The Souls of Black Folk: (Starbooks Classics Editions)
Createspace Independent Publishing Platform
March 13, 2014
6.0 X 0.44 X 9.0 inches | 0.64 pounds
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About the Author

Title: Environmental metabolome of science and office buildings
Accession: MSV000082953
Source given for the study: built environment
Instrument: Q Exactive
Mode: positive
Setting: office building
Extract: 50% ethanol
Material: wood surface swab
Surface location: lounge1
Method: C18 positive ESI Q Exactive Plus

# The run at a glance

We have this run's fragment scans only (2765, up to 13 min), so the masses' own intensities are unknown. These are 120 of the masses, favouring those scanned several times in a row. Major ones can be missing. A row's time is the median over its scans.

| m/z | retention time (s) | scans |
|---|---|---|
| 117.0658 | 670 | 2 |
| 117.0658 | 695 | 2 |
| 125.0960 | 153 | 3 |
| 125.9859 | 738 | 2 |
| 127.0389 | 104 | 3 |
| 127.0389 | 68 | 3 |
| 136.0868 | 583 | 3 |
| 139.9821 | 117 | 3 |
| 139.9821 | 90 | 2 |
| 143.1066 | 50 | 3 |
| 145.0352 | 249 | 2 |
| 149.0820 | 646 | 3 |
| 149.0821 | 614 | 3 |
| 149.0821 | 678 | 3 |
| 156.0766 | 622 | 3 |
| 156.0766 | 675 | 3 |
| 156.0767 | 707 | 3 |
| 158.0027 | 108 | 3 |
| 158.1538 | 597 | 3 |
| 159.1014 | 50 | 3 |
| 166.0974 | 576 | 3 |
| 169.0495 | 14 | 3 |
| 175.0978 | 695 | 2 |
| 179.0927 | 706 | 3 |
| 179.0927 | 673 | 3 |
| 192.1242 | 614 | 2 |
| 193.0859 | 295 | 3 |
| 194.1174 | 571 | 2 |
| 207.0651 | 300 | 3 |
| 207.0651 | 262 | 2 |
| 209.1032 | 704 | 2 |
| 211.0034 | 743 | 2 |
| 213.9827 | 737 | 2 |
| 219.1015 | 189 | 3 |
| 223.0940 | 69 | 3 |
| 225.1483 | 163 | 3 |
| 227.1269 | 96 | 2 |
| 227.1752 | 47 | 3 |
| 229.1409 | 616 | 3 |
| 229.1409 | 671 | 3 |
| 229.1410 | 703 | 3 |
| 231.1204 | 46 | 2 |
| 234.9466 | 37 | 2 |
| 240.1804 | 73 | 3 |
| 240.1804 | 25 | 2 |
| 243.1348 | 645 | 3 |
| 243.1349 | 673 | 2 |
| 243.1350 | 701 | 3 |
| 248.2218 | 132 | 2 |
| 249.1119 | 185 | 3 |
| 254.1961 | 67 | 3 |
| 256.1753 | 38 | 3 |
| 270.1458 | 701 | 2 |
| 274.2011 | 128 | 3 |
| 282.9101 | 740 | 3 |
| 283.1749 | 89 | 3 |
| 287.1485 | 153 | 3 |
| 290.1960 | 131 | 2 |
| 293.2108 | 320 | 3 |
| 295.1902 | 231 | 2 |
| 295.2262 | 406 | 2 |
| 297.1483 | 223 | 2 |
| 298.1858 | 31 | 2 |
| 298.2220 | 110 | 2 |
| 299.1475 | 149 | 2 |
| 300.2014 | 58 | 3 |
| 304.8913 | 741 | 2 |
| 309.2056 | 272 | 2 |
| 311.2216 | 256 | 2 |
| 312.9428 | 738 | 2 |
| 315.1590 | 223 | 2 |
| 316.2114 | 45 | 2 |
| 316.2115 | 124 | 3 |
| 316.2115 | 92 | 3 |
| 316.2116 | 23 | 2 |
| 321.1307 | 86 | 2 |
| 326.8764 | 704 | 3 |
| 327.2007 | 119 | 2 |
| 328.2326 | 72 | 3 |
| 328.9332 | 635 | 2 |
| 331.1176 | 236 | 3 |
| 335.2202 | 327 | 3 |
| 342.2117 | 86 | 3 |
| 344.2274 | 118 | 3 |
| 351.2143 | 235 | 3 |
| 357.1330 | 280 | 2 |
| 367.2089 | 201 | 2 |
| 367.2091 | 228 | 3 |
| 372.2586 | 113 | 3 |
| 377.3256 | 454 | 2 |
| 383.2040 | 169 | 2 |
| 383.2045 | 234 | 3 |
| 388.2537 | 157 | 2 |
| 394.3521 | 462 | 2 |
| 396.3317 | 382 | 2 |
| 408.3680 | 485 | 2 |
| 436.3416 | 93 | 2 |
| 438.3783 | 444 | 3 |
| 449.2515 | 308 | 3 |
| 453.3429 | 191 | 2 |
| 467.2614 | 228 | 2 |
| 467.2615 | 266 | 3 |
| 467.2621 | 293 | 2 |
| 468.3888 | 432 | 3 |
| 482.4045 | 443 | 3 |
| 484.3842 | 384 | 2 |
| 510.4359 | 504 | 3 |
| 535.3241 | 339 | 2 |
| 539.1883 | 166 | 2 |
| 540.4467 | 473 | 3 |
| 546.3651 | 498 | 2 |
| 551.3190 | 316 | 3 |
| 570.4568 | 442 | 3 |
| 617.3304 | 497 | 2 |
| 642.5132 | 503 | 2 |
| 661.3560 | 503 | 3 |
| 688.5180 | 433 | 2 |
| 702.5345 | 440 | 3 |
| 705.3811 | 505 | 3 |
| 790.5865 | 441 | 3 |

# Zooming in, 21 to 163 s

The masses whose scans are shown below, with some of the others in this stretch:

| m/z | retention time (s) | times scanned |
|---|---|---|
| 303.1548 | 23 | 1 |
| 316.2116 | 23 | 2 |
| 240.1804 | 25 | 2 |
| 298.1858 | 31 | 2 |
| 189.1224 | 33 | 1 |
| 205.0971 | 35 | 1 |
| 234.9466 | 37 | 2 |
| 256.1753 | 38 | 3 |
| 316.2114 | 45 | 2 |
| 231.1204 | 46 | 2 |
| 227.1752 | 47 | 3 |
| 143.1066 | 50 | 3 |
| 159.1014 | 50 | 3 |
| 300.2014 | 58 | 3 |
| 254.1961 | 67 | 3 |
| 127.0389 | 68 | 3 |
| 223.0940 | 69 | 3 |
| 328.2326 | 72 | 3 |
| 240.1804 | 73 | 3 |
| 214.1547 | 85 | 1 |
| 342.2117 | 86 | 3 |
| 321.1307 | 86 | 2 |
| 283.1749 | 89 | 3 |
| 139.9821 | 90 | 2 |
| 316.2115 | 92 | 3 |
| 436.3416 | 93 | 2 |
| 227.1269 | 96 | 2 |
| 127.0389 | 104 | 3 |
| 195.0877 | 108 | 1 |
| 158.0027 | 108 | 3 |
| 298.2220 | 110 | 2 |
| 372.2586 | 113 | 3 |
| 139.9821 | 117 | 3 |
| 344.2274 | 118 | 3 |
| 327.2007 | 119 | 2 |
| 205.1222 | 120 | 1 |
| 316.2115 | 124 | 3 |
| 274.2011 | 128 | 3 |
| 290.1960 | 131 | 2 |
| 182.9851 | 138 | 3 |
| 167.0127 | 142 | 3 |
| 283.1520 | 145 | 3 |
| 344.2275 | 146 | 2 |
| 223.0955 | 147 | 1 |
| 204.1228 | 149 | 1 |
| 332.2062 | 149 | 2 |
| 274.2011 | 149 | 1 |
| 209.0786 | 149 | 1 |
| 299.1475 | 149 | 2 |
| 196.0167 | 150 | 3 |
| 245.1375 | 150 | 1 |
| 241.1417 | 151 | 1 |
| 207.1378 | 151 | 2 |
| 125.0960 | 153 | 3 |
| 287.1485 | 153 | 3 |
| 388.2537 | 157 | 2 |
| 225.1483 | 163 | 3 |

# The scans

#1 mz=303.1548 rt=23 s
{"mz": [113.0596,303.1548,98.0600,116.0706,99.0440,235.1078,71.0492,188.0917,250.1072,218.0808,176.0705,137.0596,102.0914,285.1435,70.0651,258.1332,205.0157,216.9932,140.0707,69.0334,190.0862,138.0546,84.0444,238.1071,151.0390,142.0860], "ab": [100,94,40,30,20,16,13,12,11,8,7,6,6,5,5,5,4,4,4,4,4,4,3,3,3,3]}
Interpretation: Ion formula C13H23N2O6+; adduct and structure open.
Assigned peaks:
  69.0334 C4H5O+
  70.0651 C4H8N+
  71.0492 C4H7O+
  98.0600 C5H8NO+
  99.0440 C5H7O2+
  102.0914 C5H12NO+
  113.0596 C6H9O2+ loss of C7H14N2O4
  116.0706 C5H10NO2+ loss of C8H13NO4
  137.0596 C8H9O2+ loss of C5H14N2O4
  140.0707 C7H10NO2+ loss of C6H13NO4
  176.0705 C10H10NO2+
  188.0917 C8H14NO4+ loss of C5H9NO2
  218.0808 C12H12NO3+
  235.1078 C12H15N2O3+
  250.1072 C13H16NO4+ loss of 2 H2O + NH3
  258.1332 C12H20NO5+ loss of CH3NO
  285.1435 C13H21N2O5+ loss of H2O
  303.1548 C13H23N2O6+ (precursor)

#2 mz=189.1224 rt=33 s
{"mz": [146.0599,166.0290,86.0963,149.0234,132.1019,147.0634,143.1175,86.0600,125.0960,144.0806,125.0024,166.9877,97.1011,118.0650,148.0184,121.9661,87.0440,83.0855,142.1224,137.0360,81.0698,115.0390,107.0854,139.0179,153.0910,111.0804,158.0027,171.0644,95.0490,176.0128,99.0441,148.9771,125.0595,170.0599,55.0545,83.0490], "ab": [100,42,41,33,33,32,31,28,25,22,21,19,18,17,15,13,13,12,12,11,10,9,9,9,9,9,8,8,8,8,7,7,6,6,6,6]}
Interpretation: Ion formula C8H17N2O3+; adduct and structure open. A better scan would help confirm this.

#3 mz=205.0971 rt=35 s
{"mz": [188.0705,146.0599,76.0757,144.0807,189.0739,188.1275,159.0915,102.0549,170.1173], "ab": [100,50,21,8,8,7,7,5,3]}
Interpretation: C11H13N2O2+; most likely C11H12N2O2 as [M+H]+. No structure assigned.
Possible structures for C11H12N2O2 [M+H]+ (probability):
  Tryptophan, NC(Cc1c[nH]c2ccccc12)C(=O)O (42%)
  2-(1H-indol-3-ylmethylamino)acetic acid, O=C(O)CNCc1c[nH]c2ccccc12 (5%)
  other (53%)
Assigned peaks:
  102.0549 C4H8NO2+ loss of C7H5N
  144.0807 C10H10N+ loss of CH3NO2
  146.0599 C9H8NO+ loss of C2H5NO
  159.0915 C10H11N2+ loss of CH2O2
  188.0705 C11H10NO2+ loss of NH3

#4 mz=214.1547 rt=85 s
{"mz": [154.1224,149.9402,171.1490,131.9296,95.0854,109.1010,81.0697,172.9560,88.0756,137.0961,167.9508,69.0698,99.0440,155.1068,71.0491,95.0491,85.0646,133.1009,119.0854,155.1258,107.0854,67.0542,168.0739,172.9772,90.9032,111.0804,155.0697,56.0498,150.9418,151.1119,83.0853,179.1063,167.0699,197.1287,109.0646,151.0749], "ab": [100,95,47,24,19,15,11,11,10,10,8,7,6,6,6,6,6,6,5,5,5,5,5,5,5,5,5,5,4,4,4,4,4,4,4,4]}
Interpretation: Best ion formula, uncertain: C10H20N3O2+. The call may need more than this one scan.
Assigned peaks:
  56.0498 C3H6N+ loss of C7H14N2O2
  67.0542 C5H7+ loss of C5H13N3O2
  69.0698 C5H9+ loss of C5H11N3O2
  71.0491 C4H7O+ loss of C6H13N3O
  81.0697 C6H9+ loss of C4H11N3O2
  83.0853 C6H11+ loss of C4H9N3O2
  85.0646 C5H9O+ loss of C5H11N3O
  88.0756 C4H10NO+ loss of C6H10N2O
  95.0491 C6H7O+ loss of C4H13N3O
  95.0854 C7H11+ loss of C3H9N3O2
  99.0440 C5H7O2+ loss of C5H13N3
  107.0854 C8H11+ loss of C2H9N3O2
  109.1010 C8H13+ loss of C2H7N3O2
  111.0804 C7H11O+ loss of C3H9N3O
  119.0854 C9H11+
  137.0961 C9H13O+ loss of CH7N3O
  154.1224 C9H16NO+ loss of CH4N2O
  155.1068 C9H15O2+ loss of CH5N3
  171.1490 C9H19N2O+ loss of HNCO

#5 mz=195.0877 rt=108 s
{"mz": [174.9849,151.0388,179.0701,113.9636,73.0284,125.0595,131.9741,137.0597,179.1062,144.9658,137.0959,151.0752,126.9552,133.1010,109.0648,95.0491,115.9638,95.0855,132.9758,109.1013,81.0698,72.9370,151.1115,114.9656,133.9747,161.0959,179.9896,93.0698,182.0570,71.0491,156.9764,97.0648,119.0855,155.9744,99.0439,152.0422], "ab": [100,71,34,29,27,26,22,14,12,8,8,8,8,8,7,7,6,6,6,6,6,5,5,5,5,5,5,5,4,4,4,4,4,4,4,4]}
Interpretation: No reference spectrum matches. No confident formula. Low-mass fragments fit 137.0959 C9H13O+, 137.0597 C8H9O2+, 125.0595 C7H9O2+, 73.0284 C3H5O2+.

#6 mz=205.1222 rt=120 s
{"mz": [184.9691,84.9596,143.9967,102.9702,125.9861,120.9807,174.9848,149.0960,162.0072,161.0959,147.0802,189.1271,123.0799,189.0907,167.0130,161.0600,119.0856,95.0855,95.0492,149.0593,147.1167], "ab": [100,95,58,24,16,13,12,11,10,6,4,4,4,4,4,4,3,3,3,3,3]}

William Edward Burghardt "W. E. B." Du Bois (February 23, 1868 - August 27, 1963) was an American sociologist, historian, civil rights activist, Pan-Africanist, author and editor. Born in Great Barrington, Massachusetts, Du Bois grew up in a relatively tolerant and integrated community. After graduating from Harvard, where he was the first African American to earn a doctorate, he became a professor of history, sociology and economics at Atlanta University. Du Bois was one of the co-founders of the National Association for the Advancement of Colored People (NAACP) in 1909. Du Bois rose to national prominence as the leader of the Niagara Movement, a group of African-American activists who wanted equal rights for blacks. Du Bois and his supporters opposed the Atlanta Compromise, an agreement crafted by Booker T. Washington which provided that Southern blacks would work and submit to white political rule, while Southern whites guaranteed that blacks would receive basic educational and economic opportunities. Instead, Du Bois insisted on full civil rights and increased political representation, which he believed would be brought about by the African-American intellectual elite. He referred to this group as the talented tenth and believed that African Americans needed the chances for advanced education to develop its leadership. Racism was the main target of Du Bois's polemics, and he strongly protested against lynching, Jim Crow laws, and discrimination in education and employment. His cause included people of color everywhere, particularly Africans and Asians in their struggles against colonialism and imperialism. Du Bois was a prolific author. His collection of essays, The Souls of Black Folk, was a seminal work in African-American literature; and his 1935 magnum opus Black Reconstruction in America challenged the prevailing orthodoxy that blacks were responsible for the failures of the Reconstruction era. Du Bois believed that capitalism was a primary cause of racism, and he was generally sympathetic to socialist causes throughout his life. He was an ardent peace activist and advocated nuclear disarmament. The United States' Civil Rights Act, embodying many of the reforms for which Du Bois had campaigned his entire life, was enacted a year after his death.